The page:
|Access Fund, the national advocacy organization that protects America’s climbing, and Southeastern Climbers Coalition (SCC) are excited to launch a three-year stewardship initiative to improve rock climbing areas in the greater Birmingham, Alabama region. Named The Greater Birmingham Climbing Resource Improvement Project, the initiative will target four climbing areas in the region: Moss Rock Preserve, Trussville Boulders, Palisades Park, and Steele. |
Climbing sites in the greater Birmingham area are some of the most popular and historic in the southeastern region. Since at least the 1970s, the area’s many sandstone cliffs and boulders have attracted visiting climbers, including famous climbers like John Gill, Robyn Erbesfield and Jimmy Webb. However, increased use has led to deteriorating conditions at many areas, including extensive graffiti and trash issues at Moss Rock. Similarly, infrastructure improvements at Steele, Palisades Park, and Trussville Boulders will mitigate erosion issues and attract more sustainable use from the climbing community.
“Birmingham is a hub for climbers living in the Deep South, and a destination for traveling climbers who bring out-of-state money in to strengthen the local economies. This project will help address unsustainable conditions at both popular and little-known climbing areas, ensuring these special resources can continue to be enjoyed by residents and visitors alike,” says Access Fund Southeast Regional Director, Zachary Lesch-Huie.
Over the next three years, the Access Fund-Jeep Conservation Team will lead stewardship initiatives at all four climbing sites, working closely with SCC, local climbers, and volunteers. The Conservation Team is an Access Fund program, sponsored by Jeep, that puts two teams of conservation specialists on the road each year to work with land managers and local climbing organizations across the country to build more sustainable climbing areas. Both Conservation Teams will take part in this multi-year stewardship initiative.
“Protecting access to climbing areas is core to SCC’s work, but long-term stewardship is equally important. We are so excited to work with Access Fund’s Conservation Team to improve Birmingham climbing areas, and set the highest standard possible for climbing stewardship,” Cody Roney, SCC Executive Director.
Work will kick off later this month with the City of Hoover at Moss Rock Preserve, where the Access Fund-Jeep Conservation Team will spend several weeks leading volunteer groups to remove extensive graffiti, develop trails and infrastructure to dramatically decrease erosion and support increased climber traffic. The Conservation Team will also working at the project’s three other sites, with the City of Trussville on bouldering area plans, and further north at Steele and Palisades to rehab trails and impacts from erosion.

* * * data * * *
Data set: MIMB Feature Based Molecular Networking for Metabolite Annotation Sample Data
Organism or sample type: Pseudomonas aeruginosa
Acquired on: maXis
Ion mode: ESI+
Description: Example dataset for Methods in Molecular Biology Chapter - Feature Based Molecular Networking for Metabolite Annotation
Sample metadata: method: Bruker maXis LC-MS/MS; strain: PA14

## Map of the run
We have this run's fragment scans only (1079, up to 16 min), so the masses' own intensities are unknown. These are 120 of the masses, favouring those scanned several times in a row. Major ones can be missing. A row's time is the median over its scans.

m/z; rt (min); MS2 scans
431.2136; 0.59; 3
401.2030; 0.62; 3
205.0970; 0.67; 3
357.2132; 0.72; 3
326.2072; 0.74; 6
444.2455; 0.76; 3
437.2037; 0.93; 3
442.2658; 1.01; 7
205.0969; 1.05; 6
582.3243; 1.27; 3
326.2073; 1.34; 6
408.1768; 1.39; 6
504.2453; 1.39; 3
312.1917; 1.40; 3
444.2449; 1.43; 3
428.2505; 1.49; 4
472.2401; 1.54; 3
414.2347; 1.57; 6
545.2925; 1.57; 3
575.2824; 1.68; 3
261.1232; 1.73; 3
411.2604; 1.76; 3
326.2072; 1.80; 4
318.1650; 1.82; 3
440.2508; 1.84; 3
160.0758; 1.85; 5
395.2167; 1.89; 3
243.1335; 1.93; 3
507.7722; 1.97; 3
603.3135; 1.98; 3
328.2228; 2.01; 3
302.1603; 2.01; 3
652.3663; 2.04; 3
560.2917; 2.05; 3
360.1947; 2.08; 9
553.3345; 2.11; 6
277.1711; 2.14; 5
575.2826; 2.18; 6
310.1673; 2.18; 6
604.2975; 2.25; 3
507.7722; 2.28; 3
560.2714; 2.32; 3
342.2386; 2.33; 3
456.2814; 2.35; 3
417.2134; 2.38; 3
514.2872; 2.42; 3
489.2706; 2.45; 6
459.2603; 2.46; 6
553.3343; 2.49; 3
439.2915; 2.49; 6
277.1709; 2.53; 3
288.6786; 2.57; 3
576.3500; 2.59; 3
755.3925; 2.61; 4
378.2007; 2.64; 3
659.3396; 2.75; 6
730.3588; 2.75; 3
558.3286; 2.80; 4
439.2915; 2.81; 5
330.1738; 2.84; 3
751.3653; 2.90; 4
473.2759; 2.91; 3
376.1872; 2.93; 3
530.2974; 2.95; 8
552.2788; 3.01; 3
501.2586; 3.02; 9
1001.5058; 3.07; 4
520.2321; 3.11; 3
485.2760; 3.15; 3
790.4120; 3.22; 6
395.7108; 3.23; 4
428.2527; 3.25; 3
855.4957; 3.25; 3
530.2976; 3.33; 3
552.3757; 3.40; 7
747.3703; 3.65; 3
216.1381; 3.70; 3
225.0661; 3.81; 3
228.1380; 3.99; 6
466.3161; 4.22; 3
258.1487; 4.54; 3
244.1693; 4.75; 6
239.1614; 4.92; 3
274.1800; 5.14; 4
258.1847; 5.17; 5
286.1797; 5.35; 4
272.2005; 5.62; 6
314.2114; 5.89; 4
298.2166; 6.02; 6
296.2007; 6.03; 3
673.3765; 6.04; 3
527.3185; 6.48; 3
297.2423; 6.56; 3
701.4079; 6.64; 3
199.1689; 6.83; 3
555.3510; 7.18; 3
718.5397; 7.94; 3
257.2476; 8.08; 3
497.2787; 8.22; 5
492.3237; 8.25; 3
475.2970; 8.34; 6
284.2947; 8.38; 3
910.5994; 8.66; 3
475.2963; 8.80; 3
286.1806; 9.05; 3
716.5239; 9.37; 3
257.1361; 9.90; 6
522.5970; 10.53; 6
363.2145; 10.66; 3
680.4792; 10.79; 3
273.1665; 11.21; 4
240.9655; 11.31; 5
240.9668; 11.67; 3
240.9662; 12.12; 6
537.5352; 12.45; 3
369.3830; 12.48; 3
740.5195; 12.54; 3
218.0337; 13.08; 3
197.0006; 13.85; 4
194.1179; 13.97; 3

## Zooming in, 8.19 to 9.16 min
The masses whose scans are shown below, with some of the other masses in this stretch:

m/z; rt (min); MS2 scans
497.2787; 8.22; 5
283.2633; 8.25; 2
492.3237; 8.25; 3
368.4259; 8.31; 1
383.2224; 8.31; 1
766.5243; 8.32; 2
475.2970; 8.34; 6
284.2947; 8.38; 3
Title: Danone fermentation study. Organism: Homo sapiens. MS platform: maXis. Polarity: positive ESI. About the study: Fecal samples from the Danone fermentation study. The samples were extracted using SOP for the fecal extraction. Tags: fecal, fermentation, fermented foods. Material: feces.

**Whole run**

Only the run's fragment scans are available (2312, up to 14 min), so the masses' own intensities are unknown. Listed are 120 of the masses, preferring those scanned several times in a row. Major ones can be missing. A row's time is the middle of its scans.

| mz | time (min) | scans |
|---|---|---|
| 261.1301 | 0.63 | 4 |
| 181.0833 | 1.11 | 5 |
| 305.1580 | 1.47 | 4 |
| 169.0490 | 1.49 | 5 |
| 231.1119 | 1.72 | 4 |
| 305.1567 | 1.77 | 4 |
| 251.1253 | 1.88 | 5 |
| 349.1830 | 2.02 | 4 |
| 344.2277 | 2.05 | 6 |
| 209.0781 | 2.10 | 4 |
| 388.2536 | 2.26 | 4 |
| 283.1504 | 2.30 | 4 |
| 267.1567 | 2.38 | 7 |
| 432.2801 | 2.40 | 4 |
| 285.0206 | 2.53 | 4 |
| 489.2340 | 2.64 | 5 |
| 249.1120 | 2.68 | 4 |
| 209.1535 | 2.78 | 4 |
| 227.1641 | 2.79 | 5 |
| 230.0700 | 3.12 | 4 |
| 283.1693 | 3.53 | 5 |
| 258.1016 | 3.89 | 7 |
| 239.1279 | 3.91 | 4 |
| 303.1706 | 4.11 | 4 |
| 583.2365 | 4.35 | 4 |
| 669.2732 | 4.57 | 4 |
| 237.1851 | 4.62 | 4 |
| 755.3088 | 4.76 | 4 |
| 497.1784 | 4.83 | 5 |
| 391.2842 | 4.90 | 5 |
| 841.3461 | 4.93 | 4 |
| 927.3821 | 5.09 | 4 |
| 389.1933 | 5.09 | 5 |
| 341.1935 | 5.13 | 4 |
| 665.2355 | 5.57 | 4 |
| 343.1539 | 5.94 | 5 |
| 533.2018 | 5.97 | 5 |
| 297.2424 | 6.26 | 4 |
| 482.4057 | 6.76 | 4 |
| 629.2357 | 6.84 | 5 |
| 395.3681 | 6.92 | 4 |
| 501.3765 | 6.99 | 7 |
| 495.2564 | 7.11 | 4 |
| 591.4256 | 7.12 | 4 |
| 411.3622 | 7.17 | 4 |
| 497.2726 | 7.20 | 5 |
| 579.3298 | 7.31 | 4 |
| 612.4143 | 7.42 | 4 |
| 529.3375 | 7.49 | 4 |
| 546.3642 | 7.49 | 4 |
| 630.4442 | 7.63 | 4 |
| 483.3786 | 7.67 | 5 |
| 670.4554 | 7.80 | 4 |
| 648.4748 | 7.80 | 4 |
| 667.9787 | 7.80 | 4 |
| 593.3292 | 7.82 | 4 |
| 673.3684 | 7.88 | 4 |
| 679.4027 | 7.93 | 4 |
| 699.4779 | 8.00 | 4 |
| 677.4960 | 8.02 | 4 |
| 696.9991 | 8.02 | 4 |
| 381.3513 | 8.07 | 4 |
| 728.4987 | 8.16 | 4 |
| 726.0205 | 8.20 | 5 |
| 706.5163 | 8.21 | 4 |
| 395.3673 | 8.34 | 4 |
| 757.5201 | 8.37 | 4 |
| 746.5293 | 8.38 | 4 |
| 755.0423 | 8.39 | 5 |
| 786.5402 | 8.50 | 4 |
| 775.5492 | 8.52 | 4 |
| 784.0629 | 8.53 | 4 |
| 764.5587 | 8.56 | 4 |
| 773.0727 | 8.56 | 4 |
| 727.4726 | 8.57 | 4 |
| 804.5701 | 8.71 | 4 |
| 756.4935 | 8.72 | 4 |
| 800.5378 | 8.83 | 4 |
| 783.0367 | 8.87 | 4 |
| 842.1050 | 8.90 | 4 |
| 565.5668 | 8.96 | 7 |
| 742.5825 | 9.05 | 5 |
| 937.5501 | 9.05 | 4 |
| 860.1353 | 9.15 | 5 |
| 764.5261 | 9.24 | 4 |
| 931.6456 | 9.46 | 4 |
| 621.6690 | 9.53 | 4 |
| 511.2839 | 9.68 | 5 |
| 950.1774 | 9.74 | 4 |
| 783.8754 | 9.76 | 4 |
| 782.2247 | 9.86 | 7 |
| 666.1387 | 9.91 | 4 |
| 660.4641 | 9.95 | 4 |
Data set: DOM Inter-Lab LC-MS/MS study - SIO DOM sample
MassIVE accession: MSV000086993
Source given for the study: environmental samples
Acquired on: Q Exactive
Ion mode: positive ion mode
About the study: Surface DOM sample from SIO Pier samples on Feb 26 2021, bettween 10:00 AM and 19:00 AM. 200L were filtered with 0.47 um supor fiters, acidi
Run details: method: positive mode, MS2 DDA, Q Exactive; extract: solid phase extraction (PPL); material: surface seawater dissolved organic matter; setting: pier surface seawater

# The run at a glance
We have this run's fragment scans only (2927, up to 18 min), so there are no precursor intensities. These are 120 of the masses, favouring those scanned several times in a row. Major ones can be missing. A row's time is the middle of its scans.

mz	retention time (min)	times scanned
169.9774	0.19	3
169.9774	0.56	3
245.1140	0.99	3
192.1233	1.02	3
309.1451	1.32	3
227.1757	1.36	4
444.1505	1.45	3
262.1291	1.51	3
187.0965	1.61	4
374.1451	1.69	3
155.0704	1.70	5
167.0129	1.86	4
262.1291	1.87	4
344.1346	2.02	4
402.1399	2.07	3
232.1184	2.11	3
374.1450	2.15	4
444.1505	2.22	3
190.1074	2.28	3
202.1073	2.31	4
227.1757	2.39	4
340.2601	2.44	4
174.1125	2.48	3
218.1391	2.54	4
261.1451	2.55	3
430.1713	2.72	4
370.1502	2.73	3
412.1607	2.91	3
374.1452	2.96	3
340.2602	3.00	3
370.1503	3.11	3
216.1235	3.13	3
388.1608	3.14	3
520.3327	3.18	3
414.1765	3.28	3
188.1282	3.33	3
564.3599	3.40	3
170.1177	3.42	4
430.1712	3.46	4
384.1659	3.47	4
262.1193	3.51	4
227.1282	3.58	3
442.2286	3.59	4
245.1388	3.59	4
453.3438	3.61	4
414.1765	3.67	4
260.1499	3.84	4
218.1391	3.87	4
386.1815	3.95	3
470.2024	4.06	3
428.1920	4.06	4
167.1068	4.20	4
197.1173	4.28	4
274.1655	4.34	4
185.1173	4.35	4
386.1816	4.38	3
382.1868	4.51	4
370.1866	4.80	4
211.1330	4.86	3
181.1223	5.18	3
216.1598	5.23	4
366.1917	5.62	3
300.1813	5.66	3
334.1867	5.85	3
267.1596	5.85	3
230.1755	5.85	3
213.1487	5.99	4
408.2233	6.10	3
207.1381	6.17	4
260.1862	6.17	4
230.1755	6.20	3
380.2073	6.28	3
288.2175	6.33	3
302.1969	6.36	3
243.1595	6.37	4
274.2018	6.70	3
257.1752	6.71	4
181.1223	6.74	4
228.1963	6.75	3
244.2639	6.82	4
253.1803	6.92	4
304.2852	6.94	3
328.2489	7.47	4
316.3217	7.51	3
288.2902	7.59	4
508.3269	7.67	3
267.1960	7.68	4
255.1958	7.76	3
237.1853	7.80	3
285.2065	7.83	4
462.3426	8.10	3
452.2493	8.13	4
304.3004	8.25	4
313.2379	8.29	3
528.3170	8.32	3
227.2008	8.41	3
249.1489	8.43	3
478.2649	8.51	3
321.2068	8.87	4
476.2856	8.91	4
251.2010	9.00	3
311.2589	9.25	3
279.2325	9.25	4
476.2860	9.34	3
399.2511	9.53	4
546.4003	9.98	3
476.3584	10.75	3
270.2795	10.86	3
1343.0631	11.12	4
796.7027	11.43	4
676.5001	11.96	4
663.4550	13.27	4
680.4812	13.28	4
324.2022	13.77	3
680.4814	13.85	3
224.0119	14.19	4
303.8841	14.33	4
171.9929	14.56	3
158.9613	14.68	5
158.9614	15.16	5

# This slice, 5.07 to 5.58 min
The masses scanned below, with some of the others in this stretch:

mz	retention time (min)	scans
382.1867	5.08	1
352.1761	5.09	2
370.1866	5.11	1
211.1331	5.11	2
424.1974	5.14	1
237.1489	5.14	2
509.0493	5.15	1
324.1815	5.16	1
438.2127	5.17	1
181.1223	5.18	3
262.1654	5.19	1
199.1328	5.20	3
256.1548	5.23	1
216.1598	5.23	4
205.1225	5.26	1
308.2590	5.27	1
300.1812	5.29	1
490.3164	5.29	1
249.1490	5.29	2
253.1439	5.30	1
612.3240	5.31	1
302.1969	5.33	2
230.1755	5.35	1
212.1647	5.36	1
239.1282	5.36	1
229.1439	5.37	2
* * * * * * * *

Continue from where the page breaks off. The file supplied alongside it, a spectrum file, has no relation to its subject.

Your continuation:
“By addressing these infrastructure issues, we hope to bring these top-notch climbing areas back into the national consciousness of climbers, and at the same time strengthen the local economy,” says Access Fund Stewardship Director Ty Tyler.
This initiative is made possible by a considerable grant from the Community Foundation of Greater Birmingham and support from SCC and other local partners who recognize the economic benefits that climbers are having on other rural communities in the southeast, in addition to the need to make the region’s outstanding climbing and outdoor recreational resources accessible and sustainable.
Gus Heard-Hughes, Senior Program Officer for the Community Foundation of Greater Birmingham says: “We are excited to partner with the Access Fund and SCC to improve, protect and promote the wonderful climbing resources we have in the Greater Birmingham area. We have been impressed with the quality of these partners’ work and their commitment to collaborating with local volunteers. The four sites are special in their natural beauty and opportunities for outdoor recreation, and efforts to preserve them for all are so important.”
The SCC is thrilled to partner with local climbers and members of the broader Birmingham community to restore the beauty and sustainability of these incredible recreational resources.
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||Posted by cody_roney on Tues, May 17